The Great Challenge

Three months ago, I signed both my husband and I up for the NYC Marathon, an item that’s been high on our bucket list for some time. Well at least, it was high on mine. I think it was somewhere around the bottom of his, but now it’s at the top. In the process, because I believe the more people you bring to a party, the more fun it is, I’ve convinced six of our friends to run with us using personal threats sparingly, and a bunch of others to travel from Switzerland to the US on November 6th as our own personal pom-pom squad.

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This was us before the Geneva half marathon back in May. I am not posting the after picture as it wasn’t very pretty. 

 

A week ago, we ran 18K (not even half a marathon) after which I felt like roadkill—actually, the feeling started around kilometer 9, persisted until kilometer 14, then exacerbated by kilometer 18. When I questioned my sanity out loud, my husband reassured me that with enough determination and a lot of training, we would manage to cross that finish line. Even though he believes I married him for his looks, his sense of humor, and his generosity, it was his confidence that truly drew me in.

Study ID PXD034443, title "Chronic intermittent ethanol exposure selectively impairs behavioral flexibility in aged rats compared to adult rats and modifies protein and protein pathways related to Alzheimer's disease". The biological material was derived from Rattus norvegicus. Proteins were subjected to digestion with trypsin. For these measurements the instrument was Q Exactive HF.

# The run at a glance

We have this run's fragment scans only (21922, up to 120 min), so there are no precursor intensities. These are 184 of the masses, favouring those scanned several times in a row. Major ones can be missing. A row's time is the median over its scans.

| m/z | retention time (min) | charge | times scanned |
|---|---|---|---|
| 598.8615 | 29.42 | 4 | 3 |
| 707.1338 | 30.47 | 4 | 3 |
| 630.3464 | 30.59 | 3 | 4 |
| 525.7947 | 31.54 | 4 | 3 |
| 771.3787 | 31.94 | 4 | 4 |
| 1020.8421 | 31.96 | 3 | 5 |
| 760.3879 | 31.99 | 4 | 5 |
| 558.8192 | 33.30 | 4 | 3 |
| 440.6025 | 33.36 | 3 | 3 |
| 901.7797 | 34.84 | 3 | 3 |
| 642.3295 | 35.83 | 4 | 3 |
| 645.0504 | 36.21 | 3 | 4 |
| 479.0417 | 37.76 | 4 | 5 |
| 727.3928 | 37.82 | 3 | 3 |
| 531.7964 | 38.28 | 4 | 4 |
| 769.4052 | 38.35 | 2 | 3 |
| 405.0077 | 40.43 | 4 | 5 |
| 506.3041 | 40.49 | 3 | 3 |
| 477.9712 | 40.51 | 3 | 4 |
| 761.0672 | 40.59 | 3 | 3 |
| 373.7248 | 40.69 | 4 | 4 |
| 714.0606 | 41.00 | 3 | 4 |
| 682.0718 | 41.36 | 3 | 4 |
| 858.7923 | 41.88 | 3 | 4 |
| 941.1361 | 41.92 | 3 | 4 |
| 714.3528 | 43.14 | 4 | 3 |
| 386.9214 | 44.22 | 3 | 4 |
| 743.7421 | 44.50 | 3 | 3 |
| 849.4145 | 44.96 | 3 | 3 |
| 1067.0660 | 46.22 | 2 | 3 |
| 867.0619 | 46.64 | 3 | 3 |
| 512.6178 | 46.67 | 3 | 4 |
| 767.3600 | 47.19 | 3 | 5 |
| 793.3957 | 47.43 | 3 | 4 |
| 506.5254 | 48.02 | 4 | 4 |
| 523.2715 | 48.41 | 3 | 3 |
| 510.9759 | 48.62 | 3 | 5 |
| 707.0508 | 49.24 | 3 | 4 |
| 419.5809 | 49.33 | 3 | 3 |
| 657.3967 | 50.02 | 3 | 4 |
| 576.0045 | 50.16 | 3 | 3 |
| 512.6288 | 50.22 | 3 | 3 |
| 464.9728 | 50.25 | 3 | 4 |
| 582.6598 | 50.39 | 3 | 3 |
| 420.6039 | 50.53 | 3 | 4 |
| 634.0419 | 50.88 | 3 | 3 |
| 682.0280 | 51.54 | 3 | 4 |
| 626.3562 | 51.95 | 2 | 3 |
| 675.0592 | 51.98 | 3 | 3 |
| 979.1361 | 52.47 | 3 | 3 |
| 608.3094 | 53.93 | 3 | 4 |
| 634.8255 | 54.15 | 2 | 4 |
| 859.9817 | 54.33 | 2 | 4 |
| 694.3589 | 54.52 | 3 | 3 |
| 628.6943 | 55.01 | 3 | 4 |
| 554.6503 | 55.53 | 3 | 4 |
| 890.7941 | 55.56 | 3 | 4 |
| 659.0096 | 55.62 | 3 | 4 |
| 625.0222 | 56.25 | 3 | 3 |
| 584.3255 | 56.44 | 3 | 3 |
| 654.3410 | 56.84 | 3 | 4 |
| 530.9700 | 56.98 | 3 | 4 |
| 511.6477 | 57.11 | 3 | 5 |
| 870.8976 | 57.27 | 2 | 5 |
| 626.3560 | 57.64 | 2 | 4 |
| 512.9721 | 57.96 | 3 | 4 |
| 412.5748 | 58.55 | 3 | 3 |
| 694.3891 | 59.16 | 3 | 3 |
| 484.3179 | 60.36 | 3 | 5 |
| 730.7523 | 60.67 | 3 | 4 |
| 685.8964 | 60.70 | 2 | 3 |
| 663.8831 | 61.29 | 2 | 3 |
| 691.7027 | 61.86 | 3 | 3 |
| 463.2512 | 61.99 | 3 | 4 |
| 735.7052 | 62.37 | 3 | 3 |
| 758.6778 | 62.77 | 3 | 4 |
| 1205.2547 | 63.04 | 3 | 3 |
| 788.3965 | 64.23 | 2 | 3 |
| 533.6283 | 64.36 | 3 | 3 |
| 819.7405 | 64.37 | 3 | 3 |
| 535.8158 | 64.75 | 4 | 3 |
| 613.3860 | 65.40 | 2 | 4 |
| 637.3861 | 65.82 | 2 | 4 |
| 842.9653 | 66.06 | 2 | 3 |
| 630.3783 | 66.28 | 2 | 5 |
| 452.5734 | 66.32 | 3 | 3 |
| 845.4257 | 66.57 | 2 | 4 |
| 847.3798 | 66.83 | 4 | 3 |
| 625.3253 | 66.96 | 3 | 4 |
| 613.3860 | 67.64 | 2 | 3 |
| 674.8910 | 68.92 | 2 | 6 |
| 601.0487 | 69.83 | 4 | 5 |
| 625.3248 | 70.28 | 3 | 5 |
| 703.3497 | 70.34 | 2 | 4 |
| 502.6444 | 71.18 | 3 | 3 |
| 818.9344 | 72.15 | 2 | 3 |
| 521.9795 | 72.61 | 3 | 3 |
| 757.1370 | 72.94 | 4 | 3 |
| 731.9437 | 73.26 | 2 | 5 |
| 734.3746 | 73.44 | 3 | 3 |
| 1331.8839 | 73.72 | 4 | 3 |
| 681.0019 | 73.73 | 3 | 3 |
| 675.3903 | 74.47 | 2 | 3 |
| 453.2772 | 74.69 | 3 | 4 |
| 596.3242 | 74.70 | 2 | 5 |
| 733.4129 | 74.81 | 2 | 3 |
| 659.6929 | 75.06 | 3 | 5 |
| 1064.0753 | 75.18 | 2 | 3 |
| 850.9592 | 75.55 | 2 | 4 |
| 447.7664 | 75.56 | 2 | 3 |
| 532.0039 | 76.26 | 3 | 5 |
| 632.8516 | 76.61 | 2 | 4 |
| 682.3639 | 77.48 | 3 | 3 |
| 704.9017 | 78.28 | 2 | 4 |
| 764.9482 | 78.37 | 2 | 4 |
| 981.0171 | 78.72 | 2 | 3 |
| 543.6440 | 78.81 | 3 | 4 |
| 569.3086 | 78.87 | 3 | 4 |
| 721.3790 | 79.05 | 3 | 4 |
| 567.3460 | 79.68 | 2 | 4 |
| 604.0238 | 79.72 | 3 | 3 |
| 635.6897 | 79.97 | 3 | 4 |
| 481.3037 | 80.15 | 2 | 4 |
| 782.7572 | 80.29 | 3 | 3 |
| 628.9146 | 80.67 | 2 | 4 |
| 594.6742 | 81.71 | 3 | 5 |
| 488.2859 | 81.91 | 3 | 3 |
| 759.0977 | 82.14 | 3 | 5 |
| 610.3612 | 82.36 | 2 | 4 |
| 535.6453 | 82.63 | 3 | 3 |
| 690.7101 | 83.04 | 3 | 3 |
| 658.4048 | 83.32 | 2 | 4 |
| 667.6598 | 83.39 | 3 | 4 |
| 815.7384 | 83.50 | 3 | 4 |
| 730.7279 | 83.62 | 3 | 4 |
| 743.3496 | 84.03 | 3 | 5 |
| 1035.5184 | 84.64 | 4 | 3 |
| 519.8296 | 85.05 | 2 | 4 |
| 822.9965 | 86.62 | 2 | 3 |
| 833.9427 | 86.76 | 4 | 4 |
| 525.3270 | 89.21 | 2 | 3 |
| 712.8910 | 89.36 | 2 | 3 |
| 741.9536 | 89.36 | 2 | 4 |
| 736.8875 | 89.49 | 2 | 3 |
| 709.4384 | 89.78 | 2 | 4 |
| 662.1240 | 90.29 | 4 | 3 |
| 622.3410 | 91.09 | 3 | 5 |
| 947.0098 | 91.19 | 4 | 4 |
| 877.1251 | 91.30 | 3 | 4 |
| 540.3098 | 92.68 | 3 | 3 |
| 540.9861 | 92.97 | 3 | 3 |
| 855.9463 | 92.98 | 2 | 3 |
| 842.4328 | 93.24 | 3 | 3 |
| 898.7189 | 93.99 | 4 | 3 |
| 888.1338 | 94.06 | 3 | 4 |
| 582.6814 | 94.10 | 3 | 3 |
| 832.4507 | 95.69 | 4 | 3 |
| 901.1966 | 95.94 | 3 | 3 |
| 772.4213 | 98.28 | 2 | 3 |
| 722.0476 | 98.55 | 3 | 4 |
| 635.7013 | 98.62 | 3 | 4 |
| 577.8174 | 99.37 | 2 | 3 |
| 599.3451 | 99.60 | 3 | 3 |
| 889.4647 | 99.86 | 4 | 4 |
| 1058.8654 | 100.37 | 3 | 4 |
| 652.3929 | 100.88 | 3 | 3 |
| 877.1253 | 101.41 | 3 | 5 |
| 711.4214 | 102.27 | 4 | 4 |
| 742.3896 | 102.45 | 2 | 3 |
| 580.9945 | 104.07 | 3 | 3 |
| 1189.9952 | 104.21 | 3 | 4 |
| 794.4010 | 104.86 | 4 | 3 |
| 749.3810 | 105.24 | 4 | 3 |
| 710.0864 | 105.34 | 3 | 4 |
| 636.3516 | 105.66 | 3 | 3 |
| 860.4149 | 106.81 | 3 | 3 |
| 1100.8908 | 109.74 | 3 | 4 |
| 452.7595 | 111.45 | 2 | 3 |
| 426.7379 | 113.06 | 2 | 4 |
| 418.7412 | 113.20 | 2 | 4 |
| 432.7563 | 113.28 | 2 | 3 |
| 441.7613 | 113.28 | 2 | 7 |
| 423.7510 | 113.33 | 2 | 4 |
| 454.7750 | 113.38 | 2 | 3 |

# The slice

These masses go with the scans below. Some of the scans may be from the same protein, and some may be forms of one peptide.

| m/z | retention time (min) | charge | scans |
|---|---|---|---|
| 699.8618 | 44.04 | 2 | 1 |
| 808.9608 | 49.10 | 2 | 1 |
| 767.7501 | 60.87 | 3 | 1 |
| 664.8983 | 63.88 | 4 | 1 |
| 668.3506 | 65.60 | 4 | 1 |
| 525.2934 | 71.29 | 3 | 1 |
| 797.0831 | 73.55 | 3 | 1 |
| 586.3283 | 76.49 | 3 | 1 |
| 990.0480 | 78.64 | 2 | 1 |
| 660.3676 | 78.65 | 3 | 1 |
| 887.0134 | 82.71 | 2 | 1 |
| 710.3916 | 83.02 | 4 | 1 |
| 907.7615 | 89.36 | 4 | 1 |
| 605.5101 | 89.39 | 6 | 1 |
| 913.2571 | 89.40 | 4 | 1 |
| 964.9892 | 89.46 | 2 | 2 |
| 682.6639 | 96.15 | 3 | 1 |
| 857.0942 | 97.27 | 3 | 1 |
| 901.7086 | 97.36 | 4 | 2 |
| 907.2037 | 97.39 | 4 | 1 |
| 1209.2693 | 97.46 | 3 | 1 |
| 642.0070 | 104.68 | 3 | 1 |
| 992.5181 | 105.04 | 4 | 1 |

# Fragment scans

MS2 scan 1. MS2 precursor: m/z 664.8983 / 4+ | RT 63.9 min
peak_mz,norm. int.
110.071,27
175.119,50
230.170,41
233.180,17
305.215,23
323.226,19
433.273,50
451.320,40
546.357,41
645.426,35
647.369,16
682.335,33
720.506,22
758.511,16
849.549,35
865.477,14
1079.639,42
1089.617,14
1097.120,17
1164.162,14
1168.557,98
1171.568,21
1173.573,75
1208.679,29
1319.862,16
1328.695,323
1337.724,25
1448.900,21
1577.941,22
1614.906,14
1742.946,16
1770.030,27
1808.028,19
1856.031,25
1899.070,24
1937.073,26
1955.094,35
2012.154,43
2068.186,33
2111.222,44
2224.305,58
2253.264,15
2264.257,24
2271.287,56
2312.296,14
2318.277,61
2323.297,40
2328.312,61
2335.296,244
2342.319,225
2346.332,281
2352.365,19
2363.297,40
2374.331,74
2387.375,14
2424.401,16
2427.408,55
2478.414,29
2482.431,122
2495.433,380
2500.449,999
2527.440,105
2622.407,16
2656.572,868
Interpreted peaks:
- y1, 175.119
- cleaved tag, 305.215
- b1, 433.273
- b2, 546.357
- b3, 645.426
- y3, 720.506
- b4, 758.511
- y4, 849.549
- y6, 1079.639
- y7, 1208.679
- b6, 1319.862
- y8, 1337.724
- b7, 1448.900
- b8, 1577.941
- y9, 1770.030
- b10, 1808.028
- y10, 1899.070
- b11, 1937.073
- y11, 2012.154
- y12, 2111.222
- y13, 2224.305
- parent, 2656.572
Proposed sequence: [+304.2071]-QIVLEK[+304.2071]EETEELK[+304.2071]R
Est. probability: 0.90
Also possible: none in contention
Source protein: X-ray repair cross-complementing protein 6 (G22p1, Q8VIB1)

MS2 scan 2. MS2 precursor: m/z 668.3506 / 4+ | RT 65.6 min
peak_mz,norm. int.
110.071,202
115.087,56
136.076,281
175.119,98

And it is that confidence that keeps me afloat when I feel like giving up on everything else in life. Like my writing. After I wrote Ghostboy, almost two years ago now, I went down the usual path: query literary agents with my manuscript, cross my fingers that one would bite, gnaw on my nails when refusals started arriving, and finally, toss book aside because of lost hope.

 THE STATS
– I submitted Ghostboy to about 40 agents.
– 20 didn’t have the decency to reply.
– 15 sent form refusals.
– 5 asked to see the entire book (out of those 5, one agent, Kristin Nelson of the Nelson Agency sent an extremely thoughtful and encouraging reply).

What did I learn? Acknowledge everyone who sends you an e-mail as it is a kind and quick thing to do. Don’t take refusals personally as tastes differ. And finally, don’t lose hope. That last part was the toughest for me as I take everything to heart.

 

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As I readied to shelve Jaime and Duke’s story, my superhero husband put aside the thousand-page hearing aid contract he was studying and read my book. He deemed it way more exciting than the contract—which I prayed wasn’t such a feat—and urged me to self-publish it. This is how my authorpreneur career started.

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Paying it forward with one of my daughters.

After 3 books and 3 kids, I think I can manage a 42K. And if I start losing steam, I know that my husband, who will be running right alongside me and talking throughout the entire race—since he is never winded nor wordless—will remind me that I can make it. He might have to carry me across that finish line though…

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